Hugo Black, contrary to some dumb conservative arguments, was an effective advocate for civil rights and civil liberties for most of his tenure on the Court. But he stayed on a decade or so too long, and there were times during the height of the civil rights movement where a bit of you-can-take-the-boy-out-of-Jim-Crow-Alabama would surface. I love this dispute between Black and William O. Douglas over civil rights recounted in Scot Powe’s The Warren Court and American Politics, where Douglas gets to the heart of the issue with secular for-profit corporations claiming the right to “exercise” religion at the expense of the rights of their employees:
Black was quite clear that either the state or federal government could mandate the restaurant serve everyone, but if the law was neutral, the property owner prevailed…He saw the situation in terms of his father’s store in Ashland, Alabama, and related that he believed “Pappy” would have the right to decide whom he was going to serve in his store.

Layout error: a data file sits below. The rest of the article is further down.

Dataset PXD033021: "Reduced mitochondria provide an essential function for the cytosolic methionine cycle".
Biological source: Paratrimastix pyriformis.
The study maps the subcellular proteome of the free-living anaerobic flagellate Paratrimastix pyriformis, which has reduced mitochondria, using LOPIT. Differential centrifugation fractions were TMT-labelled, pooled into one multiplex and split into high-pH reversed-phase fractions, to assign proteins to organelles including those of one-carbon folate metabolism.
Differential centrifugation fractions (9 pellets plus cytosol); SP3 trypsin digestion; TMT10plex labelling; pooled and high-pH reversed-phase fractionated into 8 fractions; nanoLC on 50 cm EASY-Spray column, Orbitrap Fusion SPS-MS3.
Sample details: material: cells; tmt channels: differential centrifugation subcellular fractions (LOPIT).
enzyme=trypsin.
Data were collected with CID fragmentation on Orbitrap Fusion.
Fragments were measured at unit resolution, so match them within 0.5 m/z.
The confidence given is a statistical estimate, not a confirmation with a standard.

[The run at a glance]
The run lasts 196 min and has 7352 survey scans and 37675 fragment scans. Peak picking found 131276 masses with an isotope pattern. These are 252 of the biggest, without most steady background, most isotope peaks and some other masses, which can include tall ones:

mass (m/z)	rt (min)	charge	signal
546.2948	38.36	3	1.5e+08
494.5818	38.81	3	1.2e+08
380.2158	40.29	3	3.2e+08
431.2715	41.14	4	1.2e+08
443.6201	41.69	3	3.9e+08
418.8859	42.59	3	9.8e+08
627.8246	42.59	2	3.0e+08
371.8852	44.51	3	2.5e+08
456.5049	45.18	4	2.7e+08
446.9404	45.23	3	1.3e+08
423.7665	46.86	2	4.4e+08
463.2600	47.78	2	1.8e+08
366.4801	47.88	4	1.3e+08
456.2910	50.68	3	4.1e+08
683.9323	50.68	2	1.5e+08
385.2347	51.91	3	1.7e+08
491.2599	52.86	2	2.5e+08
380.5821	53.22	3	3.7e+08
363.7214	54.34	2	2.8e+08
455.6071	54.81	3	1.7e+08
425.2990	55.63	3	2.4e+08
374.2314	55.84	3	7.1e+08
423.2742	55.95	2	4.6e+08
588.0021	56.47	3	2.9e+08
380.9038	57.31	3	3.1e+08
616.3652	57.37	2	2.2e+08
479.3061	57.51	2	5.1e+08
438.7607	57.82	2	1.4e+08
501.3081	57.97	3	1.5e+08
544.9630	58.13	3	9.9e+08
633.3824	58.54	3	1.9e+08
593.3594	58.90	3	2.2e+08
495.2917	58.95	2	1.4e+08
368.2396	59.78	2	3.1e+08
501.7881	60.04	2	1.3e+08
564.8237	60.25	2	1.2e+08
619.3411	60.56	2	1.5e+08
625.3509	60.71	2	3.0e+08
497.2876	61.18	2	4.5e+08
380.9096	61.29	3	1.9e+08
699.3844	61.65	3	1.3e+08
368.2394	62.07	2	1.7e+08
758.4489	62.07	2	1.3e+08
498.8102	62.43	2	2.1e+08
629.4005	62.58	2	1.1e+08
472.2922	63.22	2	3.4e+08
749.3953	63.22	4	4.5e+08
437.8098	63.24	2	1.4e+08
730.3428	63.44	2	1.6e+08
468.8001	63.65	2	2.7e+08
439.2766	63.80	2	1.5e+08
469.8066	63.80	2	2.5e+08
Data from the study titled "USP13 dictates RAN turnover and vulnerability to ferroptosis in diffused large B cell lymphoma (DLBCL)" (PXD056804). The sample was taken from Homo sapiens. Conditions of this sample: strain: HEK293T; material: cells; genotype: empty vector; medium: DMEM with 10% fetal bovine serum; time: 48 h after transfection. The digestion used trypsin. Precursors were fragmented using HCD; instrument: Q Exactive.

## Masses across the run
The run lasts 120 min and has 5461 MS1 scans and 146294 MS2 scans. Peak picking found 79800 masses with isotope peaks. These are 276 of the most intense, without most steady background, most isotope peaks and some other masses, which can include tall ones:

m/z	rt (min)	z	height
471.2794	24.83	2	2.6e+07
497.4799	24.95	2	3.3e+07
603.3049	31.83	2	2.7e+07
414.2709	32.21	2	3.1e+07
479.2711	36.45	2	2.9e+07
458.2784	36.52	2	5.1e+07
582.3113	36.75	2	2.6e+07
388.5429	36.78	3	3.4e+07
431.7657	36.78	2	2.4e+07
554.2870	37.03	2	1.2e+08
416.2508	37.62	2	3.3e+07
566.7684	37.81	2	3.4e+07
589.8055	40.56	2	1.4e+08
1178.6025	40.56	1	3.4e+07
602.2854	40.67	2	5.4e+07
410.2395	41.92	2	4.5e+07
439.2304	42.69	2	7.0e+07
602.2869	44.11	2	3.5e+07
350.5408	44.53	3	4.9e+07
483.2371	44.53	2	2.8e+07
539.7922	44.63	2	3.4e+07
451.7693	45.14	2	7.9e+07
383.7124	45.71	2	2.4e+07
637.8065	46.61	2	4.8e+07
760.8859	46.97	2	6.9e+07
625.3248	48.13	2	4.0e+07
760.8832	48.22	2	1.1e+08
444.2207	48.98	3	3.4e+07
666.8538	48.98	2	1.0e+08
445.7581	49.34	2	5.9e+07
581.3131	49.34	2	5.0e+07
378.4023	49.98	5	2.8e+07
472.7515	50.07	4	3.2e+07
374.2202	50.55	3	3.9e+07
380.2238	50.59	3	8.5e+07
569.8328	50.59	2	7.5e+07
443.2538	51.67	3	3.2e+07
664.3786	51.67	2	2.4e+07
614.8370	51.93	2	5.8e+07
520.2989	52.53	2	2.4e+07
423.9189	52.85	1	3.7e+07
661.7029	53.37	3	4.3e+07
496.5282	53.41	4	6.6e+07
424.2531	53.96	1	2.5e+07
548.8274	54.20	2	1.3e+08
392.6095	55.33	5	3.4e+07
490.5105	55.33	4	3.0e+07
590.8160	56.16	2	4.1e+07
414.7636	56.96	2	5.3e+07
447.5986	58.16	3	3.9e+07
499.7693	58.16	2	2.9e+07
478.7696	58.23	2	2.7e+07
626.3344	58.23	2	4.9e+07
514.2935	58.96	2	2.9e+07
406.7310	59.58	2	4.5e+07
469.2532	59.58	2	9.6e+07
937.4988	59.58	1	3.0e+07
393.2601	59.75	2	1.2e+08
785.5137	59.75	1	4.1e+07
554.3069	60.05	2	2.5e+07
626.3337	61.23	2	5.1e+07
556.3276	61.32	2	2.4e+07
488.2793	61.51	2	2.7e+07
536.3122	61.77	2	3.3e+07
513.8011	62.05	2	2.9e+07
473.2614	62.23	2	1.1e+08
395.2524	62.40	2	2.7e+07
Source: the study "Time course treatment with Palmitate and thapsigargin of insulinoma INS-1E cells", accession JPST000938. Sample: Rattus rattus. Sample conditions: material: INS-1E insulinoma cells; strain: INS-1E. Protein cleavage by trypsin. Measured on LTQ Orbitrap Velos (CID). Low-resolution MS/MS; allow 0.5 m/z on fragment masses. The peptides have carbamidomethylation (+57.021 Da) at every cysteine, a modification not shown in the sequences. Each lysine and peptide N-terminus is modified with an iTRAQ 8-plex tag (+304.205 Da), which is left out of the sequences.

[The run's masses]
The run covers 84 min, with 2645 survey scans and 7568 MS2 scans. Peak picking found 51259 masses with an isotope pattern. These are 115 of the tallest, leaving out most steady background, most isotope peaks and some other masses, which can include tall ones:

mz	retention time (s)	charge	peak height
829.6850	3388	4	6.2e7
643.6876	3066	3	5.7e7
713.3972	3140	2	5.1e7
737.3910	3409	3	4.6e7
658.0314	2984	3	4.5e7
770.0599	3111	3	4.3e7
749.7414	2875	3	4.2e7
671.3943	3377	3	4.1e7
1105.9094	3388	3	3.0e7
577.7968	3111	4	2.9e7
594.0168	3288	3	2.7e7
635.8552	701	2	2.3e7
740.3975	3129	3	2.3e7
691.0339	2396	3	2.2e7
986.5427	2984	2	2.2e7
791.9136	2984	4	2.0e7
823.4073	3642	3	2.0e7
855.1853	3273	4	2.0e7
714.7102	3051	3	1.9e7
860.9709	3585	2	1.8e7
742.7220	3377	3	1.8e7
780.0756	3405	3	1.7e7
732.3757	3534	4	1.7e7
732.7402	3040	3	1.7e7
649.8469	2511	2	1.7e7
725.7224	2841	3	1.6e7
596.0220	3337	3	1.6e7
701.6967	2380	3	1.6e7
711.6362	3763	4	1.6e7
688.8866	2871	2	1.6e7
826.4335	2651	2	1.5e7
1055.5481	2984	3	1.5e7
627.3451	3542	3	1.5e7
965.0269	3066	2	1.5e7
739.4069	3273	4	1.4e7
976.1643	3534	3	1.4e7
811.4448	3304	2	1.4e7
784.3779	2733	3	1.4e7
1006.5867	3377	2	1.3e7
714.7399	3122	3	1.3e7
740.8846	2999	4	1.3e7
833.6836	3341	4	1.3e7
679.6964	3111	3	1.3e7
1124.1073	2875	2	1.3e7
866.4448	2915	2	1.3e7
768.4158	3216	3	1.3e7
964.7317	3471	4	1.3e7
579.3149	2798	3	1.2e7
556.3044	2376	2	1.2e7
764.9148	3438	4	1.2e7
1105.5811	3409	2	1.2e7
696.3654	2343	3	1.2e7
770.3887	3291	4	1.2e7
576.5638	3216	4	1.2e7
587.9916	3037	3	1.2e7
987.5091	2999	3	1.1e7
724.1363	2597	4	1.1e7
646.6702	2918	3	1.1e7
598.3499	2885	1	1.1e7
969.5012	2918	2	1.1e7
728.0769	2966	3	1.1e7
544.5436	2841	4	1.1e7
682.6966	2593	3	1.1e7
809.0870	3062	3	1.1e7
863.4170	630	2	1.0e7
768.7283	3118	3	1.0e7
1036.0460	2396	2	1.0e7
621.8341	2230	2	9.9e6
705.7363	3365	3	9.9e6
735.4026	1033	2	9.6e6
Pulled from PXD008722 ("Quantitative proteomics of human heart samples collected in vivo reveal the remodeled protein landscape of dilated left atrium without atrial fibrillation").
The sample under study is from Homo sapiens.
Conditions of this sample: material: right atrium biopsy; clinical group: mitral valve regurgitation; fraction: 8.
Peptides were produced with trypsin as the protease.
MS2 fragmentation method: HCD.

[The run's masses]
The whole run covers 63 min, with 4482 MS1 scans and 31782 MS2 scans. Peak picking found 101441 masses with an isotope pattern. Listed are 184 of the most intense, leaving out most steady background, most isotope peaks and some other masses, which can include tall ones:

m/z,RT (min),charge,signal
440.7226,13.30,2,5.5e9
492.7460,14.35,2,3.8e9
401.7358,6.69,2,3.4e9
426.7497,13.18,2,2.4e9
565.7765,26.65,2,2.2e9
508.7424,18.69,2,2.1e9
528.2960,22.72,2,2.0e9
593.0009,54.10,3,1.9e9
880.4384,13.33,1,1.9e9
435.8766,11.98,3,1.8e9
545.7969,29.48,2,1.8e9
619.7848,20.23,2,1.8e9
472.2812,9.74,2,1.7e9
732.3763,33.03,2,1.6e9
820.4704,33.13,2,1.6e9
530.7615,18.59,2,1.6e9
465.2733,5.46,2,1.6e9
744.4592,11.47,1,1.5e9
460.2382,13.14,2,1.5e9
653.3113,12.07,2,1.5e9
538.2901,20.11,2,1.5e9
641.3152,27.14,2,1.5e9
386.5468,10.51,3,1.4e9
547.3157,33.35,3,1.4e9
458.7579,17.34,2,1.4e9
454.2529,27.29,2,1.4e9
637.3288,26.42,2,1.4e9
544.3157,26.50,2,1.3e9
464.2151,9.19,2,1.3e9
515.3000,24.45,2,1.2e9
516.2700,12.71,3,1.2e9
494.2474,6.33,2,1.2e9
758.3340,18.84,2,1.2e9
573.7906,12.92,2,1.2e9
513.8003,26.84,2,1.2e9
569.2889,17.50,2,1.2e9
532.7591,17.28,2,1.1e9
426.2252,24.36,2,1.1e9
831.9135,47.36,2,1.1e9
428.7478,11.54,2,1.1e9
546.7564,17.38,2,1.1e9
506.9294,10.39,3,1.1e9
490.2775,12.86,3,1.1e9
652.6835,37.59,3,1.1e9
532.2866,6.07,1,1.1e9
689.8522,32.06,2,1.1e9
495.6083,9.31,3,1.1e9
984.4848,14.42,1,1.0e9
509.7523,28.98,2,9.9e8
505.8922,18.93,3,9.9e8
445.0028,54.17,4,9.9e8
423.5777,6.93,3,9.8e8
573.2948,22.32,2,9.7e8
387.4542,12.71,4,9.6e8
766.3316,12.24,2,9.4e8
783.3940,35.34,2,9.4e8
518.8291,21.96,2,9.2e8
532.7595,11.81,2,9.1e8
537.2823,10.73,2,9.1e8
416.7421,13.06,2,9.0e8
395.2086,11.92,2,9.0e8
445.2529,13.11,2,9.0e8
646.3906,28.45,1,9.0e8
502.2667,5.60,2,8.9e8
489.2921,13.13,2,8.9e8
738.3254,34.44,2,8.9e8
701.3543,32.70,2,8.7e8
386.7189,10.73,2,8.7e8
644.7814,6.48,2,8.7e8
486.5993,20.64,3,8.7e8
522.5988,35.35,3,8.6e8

Douglas, who had been inseparable from Black in the earlier periods, was now his opposite, and he was hardly interested or impressed with Black’s childhood or his father’s store because they were irrelevant to the issues before the Court. Douglas had no tolerance for the idea that S.H. Kress or Woolworth’s or McCrory’s was a mom-and-pop store where ownership and management merged. “The corporation that owns this restaurant did not refuse service to these Negroes because “it” did not like Negroes. The reason “it” refused service was because “it” thought “it” could make more money by running a segregated restaurant.” 
Quite so. And this is also relevant to whether secular companies should be able to claim religious exemptions to civil rights laws covering sexual orientation.